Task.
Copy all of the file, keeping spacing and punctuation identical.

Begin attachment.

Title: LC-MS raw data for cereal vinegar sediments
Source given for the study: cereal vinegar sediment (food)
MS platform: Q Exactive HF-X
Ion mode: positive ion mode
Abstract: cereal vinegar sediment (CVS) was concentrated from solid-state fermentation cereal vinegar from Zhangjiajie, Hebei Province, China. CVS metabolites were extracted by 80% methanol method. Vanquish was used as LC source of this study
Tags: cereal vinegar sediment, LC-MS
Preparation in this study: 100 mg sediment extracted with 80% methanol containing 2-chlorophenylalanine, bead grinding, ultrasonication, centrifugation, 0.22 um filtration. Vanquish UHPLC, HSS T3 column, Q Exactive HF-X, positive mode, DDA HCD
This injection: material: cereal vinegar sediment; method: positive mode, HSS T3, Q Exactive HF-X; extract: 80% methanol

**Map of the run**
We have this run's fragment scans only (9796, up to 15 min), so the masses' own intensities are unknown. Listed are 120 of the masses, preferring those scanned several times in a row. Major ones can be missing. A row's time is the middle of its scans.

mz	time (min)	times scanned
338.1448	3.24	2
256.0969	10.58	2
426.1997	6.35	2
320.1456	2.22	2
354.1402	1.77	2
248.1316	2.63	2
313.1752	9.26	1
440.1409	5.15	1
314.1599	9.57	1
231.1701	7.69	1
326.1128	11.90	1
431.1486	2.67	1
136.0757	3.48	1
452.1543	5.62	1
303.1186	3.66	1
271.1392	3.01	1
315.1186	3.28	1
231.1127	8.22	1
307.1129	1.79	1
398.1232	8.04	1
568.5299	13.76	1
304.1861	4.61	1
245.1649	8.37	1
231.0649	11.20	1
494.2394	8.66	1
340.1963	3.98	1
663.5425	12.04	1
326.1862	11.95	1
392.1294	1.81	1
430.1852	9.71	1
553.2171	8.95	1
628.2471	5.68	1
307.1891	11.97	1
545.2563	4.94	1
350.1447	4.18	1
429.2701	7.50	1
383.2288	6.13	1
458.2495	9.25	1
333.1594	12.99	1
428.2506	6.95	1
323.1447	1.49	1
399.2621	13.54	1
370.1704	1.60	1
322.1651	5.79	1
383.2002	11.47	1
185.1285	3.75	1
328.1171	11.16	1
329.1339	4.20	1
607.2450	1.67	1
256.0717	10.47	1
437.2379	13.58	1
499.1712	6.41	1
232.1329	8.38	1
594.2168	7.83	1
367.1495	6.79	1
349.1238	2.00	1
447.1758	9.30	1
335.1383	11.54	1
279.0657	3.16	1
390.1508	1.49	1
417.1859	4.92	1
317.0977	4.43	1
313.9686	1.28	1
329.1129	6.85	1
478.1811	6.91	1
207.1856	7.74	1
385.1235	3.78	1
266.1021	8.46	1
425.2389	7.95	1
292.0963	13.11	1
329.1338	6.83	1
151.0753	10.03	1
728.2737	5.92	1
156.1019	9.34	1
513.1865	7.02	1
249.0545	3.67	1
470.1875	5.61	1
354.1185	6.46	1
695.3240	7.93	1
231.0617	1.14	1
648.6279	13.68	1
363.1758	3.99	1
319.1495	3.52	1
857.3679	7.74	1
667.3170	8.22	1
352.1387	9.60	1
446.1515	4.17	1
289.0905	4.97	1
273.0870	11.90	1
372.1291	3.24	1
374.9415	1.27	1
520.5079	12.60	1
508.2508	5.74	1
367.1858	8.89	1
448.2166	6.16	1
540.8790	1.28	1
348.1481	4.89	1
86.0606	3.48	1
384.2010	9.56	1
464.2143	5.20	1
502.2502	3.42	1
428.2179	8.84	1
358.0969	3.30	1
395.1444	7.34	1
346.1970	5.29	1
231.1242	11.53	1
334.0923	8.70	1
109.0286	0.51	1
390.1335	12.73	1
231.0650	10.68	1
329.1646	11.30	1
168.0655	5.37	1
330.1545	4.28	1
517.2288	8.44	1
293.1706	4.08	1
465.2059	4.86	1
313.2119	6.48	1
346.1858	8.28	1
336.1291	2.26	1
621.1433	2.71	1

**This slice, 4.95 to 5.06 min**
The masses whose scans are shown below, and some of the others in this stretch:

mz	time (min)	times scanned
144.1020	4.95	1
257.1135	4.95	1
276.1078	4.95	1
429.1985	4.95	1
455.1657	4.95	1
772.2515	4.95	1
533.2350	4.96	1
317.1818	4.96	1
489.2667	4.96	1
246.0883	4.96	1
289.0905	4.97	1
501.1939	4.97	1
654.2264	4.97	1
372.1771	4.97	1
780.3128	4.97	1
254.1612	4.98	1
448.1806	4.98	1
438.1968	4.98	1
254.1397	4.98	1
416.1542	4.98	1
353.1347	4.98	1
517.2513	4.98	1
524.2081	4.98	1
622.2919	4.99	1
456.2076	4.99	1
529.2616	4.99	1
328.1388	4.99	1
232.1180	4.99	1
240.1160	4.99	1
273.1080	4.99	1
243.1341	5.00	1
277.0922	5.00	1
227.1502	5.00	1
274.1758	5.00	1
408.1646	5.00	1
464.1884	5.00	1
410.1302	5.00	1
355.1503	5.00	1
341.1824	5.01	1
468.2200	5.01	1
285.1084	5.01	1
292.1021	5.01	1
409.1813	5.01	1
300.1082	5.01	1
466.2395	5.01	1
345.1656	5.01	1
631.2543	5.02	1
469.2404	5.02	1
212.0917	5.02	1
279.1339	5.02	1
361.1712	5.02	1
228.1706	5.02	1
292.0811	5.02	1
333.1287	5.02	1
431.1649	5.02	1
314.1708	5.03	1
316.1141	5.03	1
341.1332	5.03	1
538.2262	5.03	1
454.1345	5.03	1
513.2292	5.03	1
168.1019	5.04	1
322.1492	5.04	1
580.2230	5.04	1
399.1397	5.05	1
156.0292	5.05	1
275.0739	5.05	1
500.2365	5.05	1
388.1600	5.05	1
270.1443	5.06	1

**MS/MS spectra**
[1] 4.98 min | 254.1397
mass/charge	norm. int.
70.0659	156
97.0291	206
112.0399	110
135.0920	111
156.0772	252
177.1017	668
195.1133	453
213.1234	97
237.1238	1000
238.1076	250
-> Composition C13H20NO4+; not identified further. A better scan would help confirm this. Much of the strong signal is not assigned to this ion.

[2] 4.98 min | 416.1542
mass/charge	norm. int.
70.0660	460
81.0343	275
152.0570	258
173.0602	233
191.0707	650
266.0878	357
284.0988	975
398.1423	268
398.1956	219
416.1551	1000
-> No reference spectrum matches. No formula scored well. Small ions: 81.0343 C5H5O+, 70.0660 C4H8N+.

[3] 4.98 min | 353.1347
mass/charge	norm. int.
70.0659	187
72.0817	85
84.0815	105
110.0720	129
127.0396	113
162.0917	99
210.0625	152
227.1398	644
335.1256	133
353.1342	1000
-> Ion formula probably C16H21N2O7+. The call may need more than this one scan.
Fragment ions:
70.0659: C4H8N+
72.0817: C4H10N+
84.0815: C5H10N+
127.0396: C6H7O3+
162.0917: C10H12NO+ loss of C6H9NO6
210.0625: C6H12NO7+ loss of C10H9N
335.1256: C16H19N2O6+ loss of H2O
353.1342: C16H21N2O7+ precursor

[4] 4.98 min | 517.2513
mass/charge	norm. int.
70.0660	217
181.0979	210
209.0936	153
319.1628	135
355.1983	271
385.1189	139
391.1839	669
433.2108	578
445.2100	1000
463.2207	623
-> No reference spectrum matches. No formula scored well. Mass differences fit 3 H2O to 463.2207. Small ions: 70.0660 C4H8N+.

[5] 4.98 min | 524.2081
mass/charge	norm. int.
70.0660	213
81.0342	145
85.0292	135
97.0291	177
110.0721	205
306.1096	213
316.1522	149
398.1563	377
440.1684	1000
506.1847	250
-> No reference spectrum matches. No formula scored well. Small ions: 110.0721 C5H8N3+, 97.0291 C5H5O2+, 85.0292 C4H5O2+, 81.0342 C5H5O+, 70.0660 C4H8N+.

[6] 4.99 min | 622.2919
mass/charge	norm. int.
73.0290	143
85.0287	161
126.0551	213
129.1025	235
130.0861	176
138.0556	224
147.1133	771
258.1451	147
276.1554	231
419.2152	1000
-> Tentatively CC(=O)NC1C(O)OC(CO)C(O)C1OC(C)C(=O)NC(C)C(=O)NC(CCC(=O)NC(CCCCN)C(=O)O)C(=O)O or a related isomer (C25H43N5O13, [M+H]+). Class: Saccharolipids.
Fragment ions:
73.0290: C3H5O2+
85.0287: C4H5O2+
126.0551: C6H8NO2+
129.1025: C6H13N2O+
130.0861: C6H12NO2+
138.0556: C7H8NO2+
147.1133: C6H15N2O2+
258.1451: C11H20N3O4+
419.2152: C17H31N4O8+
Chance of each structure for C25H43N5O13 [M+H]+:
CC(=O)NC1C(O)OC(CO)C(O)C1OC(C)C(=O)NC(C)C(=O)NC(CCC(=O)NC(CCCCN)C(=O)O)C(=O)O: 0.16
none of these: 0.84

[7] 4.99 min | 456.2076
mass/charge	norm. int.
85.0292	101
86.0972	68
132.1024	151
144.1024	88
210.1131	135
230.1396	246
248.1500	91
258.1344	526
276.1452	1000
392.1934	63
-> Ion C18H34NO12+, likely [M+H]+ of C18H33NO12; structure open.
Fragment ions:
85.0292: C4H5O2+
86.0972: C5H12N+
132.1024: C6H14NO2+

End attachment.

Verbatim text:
Title: LC-MS raw data for cereal vinegar sediments
Source given for the study: cereal vinegar sediment (food)
MS platform: Q Exactive HF-X
Ion mode: positive ion mode
Abstract: cereal vinegar sediment (CVS) was concentrated from solid-state fermentation cereal vinegar from Zhangjiajie, Hebei Province, China. CVS metabolites were extracted by 80% methanol method. Vanquish was used as LC source of this study
Tags: cereal vinegar sediment, LC-MS
Preparation in this study: 100 mg sediment extracted with 80% methanol containing 2-chlorophenylalanine, bead grinding, ultrasonication, centrifugation, 0.22 um filtration. Vanquish UHPLC, HSS T3 column, Q Exactive HF-X, positive mode, DDA HCD
This injection: material: cereal vinegar sediment; method: positive mode, HSS T3, Q Exactive HF-X; extract: 80% methanol

**Map of the run**
We have this run's fragment scans only (9796, up to 15 min), so the masses' own intensities are unknown. Listed are 120 of the masses, preferring those scanned several times in a row. Major ones can be missing. A row's time is the middle of its scans.

mz	time (min)	times scanned
338.1448	3.24	2
256.0969	10.58	2
426.1997	6.35	2
320.1456	2.22	2
354.1402	1.77	2
248.1316	2.63	2
313.1752	9.26	1
440.1409	5.15	1
314.1599	9.57	1
231.1701	7.69	1
326.1128	11.90	1
431.1486	2.67	1
136.0757	3.48	1
452.1543	5.62	1
303.1186	3.66	1
271.1392	3.01	1
315.1186	3.28	1
231.1127	8.22	1
307.1129	1.79	1
398.1232	8.04	1
568.5299	13.76	1
304.1861	4.61	1
245.1649	8.37	1
231.0649	11.20	1
494.2394	8.66	1
340.1963	3.98	1
663.5425	12.04	1
326.1862	11.95	1
392.1294	1.81	1
430.1852	9.71	1
553.2171	8.95	1
628.2471	5.68	1
307.1891	11.97	1
545.2563	4.94	1
350.1447	4.18	1
429.2701	7.50	1
383.2288	6.13	1
458.2495	9.25	1
333.1594	12.99	1
428.2506	6.95	1
323.1447	1.49	1
399.2621	13.54	1
370.1704	1.60	1
322.1651	5.79	1
383.2002	11.47	1
185.1285	3.75	1
328.1171	11.16	1
329.1339	4.20	1
607.2450	1.67	1
256.0717	10.47	1
437.2379	13.58	1
499.1712	6.41	1
232.1329	8.38	1
594.2168	7.83	1
367.1495	6.79	1
349.1238	2.00	1
447.1758	9.30	1
335.1383	11.54	1
279.0657	3.16	1
390.1508	1.49	1
417.1859	4.92	1
317.0977	4.43	1
313.9686	1.28	1
329.1129	6.85	1
478.1811	6.91	1
207.1856	7.74	1
385.1235	3.78	1
266.1021	8.46	1
425.2389	7.95	1
292.0963	13.11	1
329.1338	6.83	1
151.0753	10.03	1
728.2737	5.92	1
156.1019	9.34	1
513.1865	7.02	1
249.0545	3.67	1
470.1875	5.61	1
354.1185	6.46	1
695.3240	7.93	1
231.0617	1.14	1
648.6279	13.68	1
363.1758	3.99	1
319.1495	3.52	1
857.3679	7.74	1
667.3170	8.22	1
352.1387	9.60	1
446.1515	4.17	1
289.0905	4.97	1
273.0870	11.90	1
372.1291	3.24	1
374.9415	1.27	1
520.5079	12.60	1
508.2508	5.74	1
367.1858	8.89	1
448.2166	6.16	1
540.8790	1.28	1
348.1481	4.89	1
86.0606	3.48	1
384.2010	9.56	1
464.2143	5.20	1
502.2502	3.42	1
428.2179	8.84	1
358.0969	3.30	1
395.1444	7.34	1
346.1970	5.29	1
231.1242	11.53	1
334.0923	8.70	1
109.0286	0.51	1
390.1335	12.73	1
231.0650	10.68	1
329.1646	11.30	1
168.0655	5.37	1
330.1545	4.28	1
517.2288	8.44	1
293.1706	4.08	1
465.2059	4.86	1
313.2119	6.48	1
346.1858	8.28	1
336.1291	2.26	1
621.1433	2.71	1

**This slice, 4.95 to 5.06 min**
The masses whose scans are shown below, and some of the others in this stretch:

mz	time (min)	times scanned
144.1020	4.95	1
257.1135	4.95	1
276.1078	4.95	1
429.1985	4.95	1
455.1657	4.95	1
772.2515	4.95	1
533.2350	4.96	1
317.1818	4.96	1
489.2667	4.96	1
246.0883	4.96	1
289.0905	4.97	1
501.1939	4.97	1
654.2264	4.97	1
372.1771	4.97	1
780.3128	4.97	1
254.1612	4.98	1
448.1806	4.98	1
438.1968	4.98	1
254.1397	4.98	1
416.1542	4.98	1
353.1347	4.98	1
517.2513	4.98	1
524.2081	4.98	1
622.2919	4.99	1
456.2076	4.99	1
529.2616	4.99	1
328.1388	4.99	1
232.1180	4.99	1
240.1160	4.99	1
273.1080	4.99	1
243.1341	5.00	1
277.0922	5.00	1
227.1502	5.00	1
274.1758	5.00	1
408.1646	5.00	1
464.1884	5.00	1
410.1302	5.00	1
355.1503	5.00	1
341.1824	5.01	1
468.2200	5.01	1
285.1084	5.01	1
292.1021	5.01	1
409.1813	5.01	1
300.1082	5.01	1
466.2395	5.01	1
345.1656	5.01	1
631.2543	5.02	1
469.2404	5.02	1
212.0917	5.02	1
279.1339	5.02	1
361.1712	5.02	1
228.1706	5.02	1
292.0811	5.02	1
333.1287	5.02	1
431.1649	5.02	1
314.1708	5.03	1
316.1141	5.03	1
341.1332	5.03	1
538.2262	5.03	1
454.1345	5.03	1
513.2292	5.03	1
168.1019	5.04	1
322.1492	5.04	1
580.2230	5.04	1
399.1397	5.05	1
156.0292	5.05	1
275.0739	5.05	1
500.2365	5.05	1
388.1600	5.05	1
270.1443	5.06	1

**MS/MS spectra**
[1] 4.98 min | 254.1397
mass/charge	norm. int.
70.0659	156
97.0291	206
112.0399	110
135.0920	111
156.0772	252
177.1017	668
195.1133	453
213.1234	97
237.1238	1000
238.1076	250
-> Composition C13H20NO4+; not identified further. A better scan would help confirm this. Much of the strong signal is not assigned to this ion.

[2] 4.98 min | 416.1542
mass/charge	norm. int.
70.0660	460
81.0343	275
152.0570	258
173.0602	233
191.0707	650
266.0878	357
284.0988	975
398.1423	268
398.1956	219
416.1551	1000
-> No reference spectrum matches. No formula scored well. Small ions: 81.0343 C5H5O+, 70.0660 C4H8N+.

[3] 4.98 min | 353.1347
mass/charge	norm. int.
70.0659	187
72.0817	85
84.0815	105
110.0720	129
127.0396	113
162.0917	99
210.0625	152
227.1398	644
335.1256	133
353.1342	1000
-> Ion formula probably C16H21N2O7+. The call may need more than this one scan.
Fragment ions:
70.0659: C4H8N+
72.0817: C4H10N+
84.0815: C5H10N+
127.0396: C6H7O3+
162.0917: C10H12NO+ loss of C6H9NO6
210.0625: C6H12NO7+ loss of C10H9N
335.1256: C16H19N2O6+ loss of H2O
353.1342: C16H21N2O7+ precursor

[4] 4.98 min | 517.2513
mass/charge	norm. int.
70.0660	217
181.0979	210
209.0936	153
319.1628	135
355.1983	271
385.1189	139
391.1839	669
433.2108	578
445.2100	1000
463.2207	623
-> No reference spectrum matches. No formula scored well. Mass differences fit 3 H2O to 463.2207. Small ions: 70.0660 C4H8N+.

[5] 4.98 min | 524.2081
mass/charge	norm. int.
70.0660	213
81.0342	145
85.0292	135
97.0291	177
110.0721	205
306.1096	213
316.1522	149
398.1563	377
440.1684	1000
506.1847	250
-> No reference spectrum matches. No formula scored well. Small ions: 110.0721 C5H8N3+, 97.0291 C5H5O2+, 85.0292 C4H5O2+, 81.0342 C5H5O+, 70.0660 C4H8N+.

[6] 4.99 min | 622.2919
mass/charge	norm. int.
73.0290	143
85.0287	161
126.0551	213
129.1025	235
130.0861	176
138.0556	224
147.1133	771
258.1451	147
276.1554	231
419.2152	1000
-> Tentatively CC(=O)NC1C(O)OC(CO)C(O)C1OC(C)C(=O)NC(C)C(=O)NC(CCC(=O)NC(CCCCN)C(=O)O)C(=O)O or a related isomer (C25H43N5O13, [M+H]+). Class: Saccharolipids.
Fragment ions:
73.0290: C3H5O2+
85.0287: C4H5O2+
126.0551: C6H8NO2+
129.1025: C6H13N2O+
130.0861: C6H12NO2+
138.0556: C7H8NO2+
147.1133: C6H15N2O2+
258.1451: C11H20N3O4+
419.2152: C17H31N4O8+
Chance of each structure for C25H43N5O13 [M+H]+:
CC(=O)NC1C(O)OC(CO)C(O)C1OC(C)C(=O)NC(C)C(=O)NC(CCC(=O)NC(CCCCN)C(=O)O)C(=O)O: 0.16
none of these: 0.84

[7] 4.99 min | 456.2076
mass/charge	norm. int.
85.0292	101
86.0972	68
132.1024	151
144.1024	88
210.1131	135
230.1396	246
248.1500	91
258.1344	526
276.1452	1000
392.1934	63
-> Ion C18H34NO12+, likely [M+H]+ of C18H33NO12; structure open.
Fragment ions:
85.0292: C4H5O2+
86.0972: C5H12N+
132.1024: C6H14NO2+